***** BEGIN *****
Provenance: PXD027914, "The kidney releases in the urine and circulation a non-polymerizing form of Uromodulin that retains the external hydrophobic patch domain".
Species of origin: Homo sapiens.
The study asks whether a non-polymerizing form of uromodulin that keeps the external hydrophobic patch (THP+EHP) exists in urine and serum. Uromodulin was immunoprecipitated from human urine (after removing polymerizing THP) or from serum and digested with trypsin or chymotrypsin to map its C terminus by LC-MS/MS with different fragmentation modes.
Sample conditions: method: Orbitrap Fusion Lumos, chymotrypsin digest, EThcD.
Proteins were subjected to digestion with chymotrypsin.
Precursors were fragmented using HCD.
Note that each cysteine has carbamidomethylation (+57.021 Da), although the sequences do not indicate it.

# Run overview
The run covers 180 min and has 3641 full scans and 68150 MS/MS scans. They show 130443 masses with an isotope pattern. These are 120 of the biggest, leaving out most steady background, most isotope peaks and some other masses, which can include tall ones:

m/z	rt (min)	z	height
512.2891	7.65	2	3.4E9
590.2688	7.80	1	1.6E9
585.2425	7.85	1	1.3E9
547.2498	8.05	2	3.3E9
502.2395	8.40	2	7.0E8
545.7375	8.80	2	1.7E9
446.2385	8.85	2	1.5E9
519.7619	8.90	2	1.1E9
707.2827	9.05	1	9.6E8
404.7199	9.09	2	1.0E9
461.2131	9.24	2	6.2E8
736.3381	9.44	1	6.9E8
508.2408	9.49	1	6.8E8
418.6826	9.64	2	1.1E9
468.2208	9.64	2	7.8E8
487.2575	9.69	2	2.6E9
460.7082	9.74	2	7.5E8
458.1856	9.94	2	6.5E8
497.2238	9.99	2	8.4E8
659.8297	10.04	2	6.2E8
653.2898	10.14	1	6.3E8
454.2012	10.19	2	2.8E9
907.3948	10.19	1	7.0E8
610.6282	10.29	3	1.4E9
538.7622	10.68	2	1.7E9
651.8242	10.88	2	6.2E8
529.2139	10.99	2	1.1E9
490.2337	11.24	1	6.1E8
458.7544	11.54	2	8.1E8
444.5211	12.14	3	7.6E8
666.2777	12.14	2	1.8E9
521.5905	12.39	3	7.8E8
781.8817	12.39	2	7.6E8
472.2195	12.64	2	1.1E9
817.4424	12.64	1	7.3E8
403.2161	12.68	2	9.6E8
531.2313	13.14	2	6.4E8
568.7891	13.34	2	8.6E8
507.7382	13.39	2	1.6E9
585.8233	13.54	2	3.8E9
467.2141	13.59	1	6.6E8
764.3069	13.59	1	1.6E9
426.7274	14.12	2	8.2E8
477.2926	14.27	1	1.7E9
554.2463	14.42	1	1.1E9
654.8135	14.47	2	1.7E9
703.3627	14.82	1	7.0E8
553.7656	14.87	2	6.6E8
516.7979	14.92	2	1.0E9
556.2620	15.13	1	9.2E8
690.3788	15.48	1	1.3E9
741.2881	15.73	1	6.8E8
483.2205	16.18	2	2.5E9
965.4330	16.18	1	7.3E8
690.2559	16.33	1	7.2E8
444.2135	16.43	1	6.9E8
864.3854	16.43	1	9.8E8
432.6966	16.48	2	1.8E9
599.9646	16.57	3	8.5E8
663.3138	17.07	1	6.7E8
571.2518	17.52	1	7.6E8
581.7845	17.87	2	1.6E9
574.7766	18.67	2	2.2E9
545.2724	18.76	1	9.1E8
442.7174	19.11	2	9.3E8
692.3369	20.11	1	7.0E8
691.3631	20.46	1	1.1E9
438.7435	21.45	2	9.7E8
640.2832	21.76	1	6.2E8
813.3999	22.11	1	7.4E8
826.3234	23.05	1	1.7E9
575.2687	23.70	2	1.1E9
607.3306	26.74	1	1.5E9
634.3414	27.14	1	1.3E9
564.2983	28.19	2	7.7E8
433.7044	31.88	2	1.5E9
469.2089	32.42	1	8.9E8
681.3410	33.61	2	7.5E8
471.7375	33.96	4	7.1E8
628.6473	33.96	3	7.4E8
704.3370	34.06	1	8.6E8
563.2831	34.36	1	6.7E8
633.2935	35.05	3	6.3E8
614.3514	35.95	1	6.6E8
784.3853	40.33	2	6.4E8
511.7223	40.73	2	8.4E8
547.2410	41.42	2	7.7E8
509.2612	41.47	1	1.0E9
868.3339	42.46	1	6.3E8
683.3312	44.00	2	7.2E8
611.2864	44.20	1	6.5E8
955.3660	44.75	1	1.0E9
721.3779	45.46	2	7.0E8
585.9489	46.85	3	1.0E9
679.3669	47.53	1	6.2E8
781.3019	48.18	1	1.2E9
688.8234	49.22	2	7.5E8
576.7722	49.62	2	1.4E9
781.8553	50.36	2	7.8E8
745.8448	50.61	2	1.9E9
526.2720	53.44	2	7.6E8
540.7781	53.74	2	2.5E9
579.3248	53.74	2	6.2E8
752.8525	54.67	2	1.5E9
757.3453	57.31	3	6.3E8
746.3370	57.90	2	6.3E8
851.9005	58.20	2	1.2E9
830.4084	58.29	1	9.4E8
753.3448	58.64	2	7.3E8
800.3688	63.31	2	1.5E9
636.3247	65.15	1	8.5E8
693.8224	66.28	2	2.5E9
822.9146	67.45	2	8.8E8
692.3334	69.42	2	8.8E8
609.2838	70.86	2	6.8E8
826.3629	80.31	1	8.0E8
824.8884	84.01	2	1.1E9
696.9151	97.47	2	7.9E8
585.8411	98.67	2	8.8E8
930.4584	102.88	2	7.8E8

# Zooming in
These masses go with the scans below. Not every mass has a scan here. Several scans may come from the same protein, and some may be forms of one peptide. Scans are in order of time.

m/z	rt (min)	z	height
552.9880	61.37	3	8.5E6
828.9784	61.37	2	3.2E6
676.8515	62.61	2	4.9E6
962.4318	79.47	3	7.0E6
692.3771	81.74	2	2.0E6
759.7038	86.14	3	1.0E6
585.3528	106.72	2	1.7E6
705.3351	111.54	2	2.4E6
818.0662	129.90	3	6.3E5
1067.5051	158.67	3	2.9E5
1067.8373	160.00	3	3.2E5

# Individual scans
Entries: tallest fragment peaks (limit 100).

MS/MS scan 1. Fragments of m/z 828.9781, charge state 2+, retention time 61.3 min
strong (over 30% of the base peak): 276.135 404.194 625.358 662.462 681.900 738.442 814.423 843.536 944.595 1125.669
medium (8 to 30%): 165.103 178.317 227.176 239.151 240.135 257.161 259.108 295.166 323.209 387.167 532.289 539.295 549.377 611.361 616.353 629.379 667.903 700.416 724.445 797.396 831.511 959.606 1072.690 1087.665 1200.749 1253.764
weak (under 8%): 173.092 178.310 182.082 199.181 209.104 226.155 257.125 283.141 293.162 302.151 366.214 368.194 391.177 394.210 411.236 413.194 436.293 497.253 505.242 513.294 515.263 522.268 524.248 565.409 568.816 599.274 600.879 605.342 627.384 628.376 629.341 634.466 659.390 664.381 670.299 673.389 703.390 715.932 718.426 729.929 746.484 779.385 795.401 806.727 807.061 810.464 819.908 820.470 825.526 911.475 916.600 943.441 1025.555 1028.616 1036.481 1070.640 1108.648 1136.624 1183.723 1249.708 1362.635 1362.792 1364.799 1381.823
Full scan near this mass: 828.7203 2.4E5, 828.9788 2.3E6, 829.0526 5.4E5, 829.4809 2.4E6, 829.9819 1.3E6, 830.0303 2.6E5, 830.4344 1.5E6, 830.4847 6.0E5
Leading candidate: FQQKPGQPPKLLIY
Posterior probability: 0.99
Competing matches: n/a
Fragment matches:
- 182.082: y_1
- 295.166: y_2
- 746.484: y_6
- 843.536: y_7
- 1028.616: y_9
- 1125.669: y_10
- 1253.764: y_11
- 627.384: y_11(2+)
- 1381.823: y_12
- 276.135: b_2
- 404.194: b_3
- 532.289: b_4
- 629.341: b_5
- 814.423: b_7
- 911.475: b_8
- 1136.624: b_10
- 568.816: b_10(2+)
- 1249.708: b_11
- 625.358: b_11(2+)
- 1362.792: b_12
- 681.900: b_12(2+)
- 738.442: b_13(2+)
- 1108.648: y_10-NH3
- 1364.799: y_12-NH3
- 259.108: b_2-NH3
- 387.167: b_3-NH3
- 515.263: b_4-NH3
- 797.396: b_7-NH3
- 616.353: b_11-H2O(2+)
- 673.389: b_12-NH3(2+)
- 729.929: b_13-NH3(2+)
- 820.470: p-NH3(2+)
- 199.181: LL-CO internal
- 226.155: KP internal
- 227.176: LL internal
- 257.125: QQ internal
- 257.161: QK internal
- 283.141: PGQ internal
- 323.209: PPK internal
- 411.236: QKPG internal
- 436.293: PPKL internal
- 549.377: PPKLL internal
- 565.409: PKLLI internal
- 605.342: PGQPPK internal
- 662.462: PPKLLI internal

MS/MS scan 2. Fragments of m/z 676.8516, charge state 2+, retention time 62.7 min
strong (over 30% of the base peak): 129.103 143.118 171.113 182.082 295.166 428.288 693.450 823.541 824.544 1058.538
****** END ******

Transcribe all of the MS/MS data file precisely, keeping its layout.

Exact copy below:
Provenance: PXD027914, "The kidney releases in the urine and circulation a non-polymerizing form of Uromodulin that retains the external hydrophobic patch domain".
Species of origin: Homo sapiens.
The study asks whether a non-polymerizing form of uromodulin that keeps the external hydrophobic patch (THP+EHP) exists in urine and serum. Uromodulin was immunoprecipitated from human urine (after removing polymerizing THP) or from serum and digested with trypsin or chymotrypsin to map its C terminus by LC-MS/MS with different fragmentation modes.
Sample conditions: method: Orbitrap Fusion Lumos, chymotrypsin digest, EThcD.
Proteins were subjected to digestion with chymotrypsin.
Precursors were fragmented using HCD.
Note that each cysteine has carbamidomethylation (+57.021 Da), although the sequences do not indicate it.

# Run overview
The run covers 180 min and has 3641 full scans and 68150 MS/MS scans. They show 130443 masses with an isotope pattern. These are 120 of the biggest, leaving out most steady background, most isotope peaks and some other masses, which can include tall ones:

m/z	rt (min)	z	height
512.2891	7.65	2	3.4E9
590.2688	7.80	1	1.6E9
585.2425	7.85	1	1.3E9
547.2498	8.05	2	3.3E9
502.2395	8.40	2	7.0E8
545.7375	8.80	2	1.7E9
446.2385	8.85	2	1.5E9
519.7619	8.90	2	1.1E9
707.2827	9.05	1	9.6E8
404.7199	9.09	2	1.0E9
461.2131	9.24	2	6.2E8
736.3381	9.44	1	6.9E8
508.2408	9.49	1	6.8E8
418.6826	9.64	2	1.1E9
468.2208	9.64	2	7.8E8
487.2575	9.69	2	2.6E9
460.7082	9.74	2	7.5E8
458.1856	9.94	2	6.5E8
497.2238	9.99	2	8.4E8
659.8297	10.04	2	6.2E8
653.2898	10.14	1	6.3E8
454.2012	10.19	2	2.8E9
907.3948	10.19	1	7.0E8
610.6282	10.29	3	1.4E9
538.7622	10.68	2	1.7E9
651.8242	10.88	2	6.2E8
529.2139	10.99	2	1.1E9
490.2337	11.24	1	6.1E8
458.7544	11.54	2	8.1E8
444.5211	12.14	3	7.6E8
666.2777	12.14	2	1.8E9
521.5905	12.39	3	7.8E8
781.8817	12.39	2	7.6E8
472.2195	12.64	2	1.1E9
817.4424	12.64	1	7.3E8
403.2161	12.68	2	9.6E8
531.2313	13.14	2	6.4E8
568.7891	13.34	2	8.6E8
507.7382	13.39	2	1.6E9
585.8233	13.54	2	3.8E9
467.2141	13.59	1	6.6E8
764.3069	13.59	1	1.6E9
426.7274	14.12	2	8.2E8
477.2926	14.27	1	1.7E9
554.2463	14.42	1	1.1E9
654.8135	14.47	2	1.7E9
703.3627	14.82	1	7.0E8
553.7656	14.87	2	6.6E8
516.7979	14.92	2	1.0E9
556.2620	15.13	1	9.2E8
690.3788	15.48	1	1.3E9
741.2881	15.73	1	6.8E8
483.2205	16.18	2	2.5E9
965.4330	16.18	1	7.3E8
690.2559	16.33	1	7.2E8
444.2135	16.43	1	6.9E8
864.3854	16.43	1	9.8E8
432.6966	16.48	2	1.8E9
599.9646	16.57	3	8.5E8
663.3138	17.07	1	6.7E8
571.2518	17.52	1	7.6E8
581.7845	17.87	2	1.6E9
574.7766	18.67	2	2.2E9
545.2724	18.76	1	9.1E8
442.7174	19.11	2	9.3E8
692.3369	20.11	1	7.0E8
691.3631	20.46	1	1.1E9
438.7435	21.45	2	9.7E8
640.2832	21.76	1	6.2E8
813.3999	22.11	1	7.4E8
826.3234	23.05	1	1.7E9
575.2687	23.70	2	1.1E9
607.3306	26.74	1	1.5E9
634.3414	27.14	1	1.3E9
564.2983	28.19	2	7.7E8
433.7044	31.88	2	1.5E9
469.2089	32.42	1	8.9E8
681.3410	33.61	2	7.5E8
471.7375	33.96	4	7.1E8
628.6473	33.96	3	7.4E8
704.3370	34.06	1	8.6E8
563.2831	34.36	1	6.7E8
633.2935	35.05	3	6.3E8
614.3514	35.95	1	6.6E8
784.3853	40.33	2	6.4E8
511.7223	40.73	2	8.4E8
547.2410	41.42	2	7.7E8
509.2612	41.47	1	1.0E9
868.3339	42.46	1	6.3E8
683.3312	44.00	2	7.2E8
611.2864	44.20	1	6.5E8
955.3660	44.75	1	1.0E9
721.3779	45.46	2	7.0E8
585.9489	46.85	3	1.0E9
679.3669	47.53	1	6.2E8
781.3019	48.18	1	1.2E9
688.8234	49.22	2	7.5E8
576.7722	49.62	2	1.4E9
781.8553	50.36	2	7.8E8
745.8448	50.61	2	1.9E9
526.2720	53.44	2	7.6E8
540.7781	53.74	2	2.5E9
579.3248	53.74	2	6.2E8
752.8525	54.67	2	1.5E9
757.3453	57.31	3	6.3E8
746.3370	57.90	2	6.3E8
851.9005	58.20	2	1.2E9
830.4084	58.29	1	9.4E8
753.3448	58.64	2	7.3E8
800.3688	63.31	2	1.5E9
636.3247	65.15	1	8.5E8
693.8224	66.28	2	2.5E9
822.9146	67.45	2	8.8E8
692.3334	69.42	2	8.8E8
609.2838	70.86	2	6.8E8
826.3629	80.31	1	8.0E8
824.8884	84.01	2	1.1E9
696.9151	97.47	2	7.9E8
585.8411	98.67	2	8.8E8
930.4584	102.88	2	7.8E8

# Zooming in
These masses go with the scans below. Not every mass has a scan here. Several scans may come from the same protein, and some may be forms of one peptide. Scans are in order of time.

m/z	rt (min)	z	height
552.9880	61.37	3	8.5E6
828.9784	61.37	2	3.2E6
676.8515	62.61	2	4.9E6
962.4318	79.47	3	7.0E6
692.3771	81.74	2	2.0E6
759.7038	86.14	3	1.0E6
585.3528	106.72	2	1.7E6
705.3351	111.54	2	2.4E6
818.0662	129.90	3	6.3E5
1067.5051	158.67	3	2.9E5
1067.8373	160.00	3	3.2E5

# Individual scans
Entries: tallest fragment peaks (limit 100).

MS/MS scan 1. Fragments of m/z 828.9781, charge state 2+, retention time 61.3 min
strong (over 30% of the base peak): 276.135 404.194 625.358 662.462 681.900 738.442 814.423 843.536 944.595 1125.669
medium (8 to 30%): 165.103 178.317 227.176 239.151 240.135 257.161 259.108 295.166 323.209 387.167 532.289 539.295 549.377 611.361 616.353 629.379 667.903 700.416 724.445 797.396 831.511 959.606 1072.690 1087.665 1200.749 1253.764
weak (under 8%): 173.092 178.310 182.082 199.181 209.104 226.155 257.125 283.141 293.162 302.151 366.214 368.194 391.177 394.210 411.236 413.194 436.293 497.253 505.242 513.294 515.263 522.268 524.248 565.409 568.816 599.274 600.879 605.342 627.384 628.376 629.341 634.466 659.390 664.381 670.299 673.389 703.390 715.932 718.426 729.929 746.484 779.385 795.401 806.727 807.061 810.464 819.908 820.470 825.526 911.475 916.600 943.441 1025.555 1028.616 1036.481 1070.640 1108.648 1136.624 1183.723 1249.708 1362.635 1362.792 1364.799 1381.823
Full scan near this mass: 828.7203 2.4E5, 828.9788 2.3E6, 829.0526 5.4E5, 829.4809 2.4E6, 829.9819 1.3E6, 830.0303 2.6E5, 830.4344 1.5E6, 830.4847 6.0E5
Leading candidate: FQQKPGQPPKLLIY
Posterior probability: 0.99
Competing matches: n/a
Fragment matches:
- 182.082: y_1
- 295.166: y_2
- 746.484: y_6
- 843.536: y_7
- 1028.616: y_9
- 1125.669: y_10
- 1253.764: y_11
- 627.384: y_11(2+)
- 1381.823: y_12
- 276.135: b_2
- 404.194: b_3
- 532.289: b_4
- 629.341: b_5
- 814.423: b_7
- 911.475: b_8
- 1136.624: b_10
- 568.816: b_10(2+)
- 1249.708: b_11
- 625.358: b_11(2+)
- 1362.792: b_12
- 681.900: b_12(2+)
- 738.442: b_13(2+)
- 1108.648: y_10-NH3
- 1364.799: y_12-NH3
- 259.108: b_2-NH3
- 387.167: b_3-NH3
- 515.263: b_4-NH3
- 797.396: b_7-NH3
- 616.353: b_11-H2O(2+)
- 673.389: b_12-NH3(2+)
- 729.929: b_13-NH3(2+)
- 820.470: p-NH3(2+)
- 199.181: LL-CO internal
- 226.155: KP internal
- 227.176: LL internal
- 257.125: QQ internal
- 257.161: QK internal
- 283.141: PGQ internal
- 323.209: PPK internal
- 411.236: QKPG internal
- 436.293: PPKL internal
- 549.377: PPKLL internal
- 565.409: PKLLI internal
- 605.342: PGQPPK internal
- 662.462: PPKLLI internal

MS/MS scan 2. Fragments of m/z 676.8516, charge state 2+, retention time 62.7 min
strong (over 30% of the base peak): 129.103 143.118 171.113 182.082 295.166 428.288 693.450 823.541 824.544 1058.538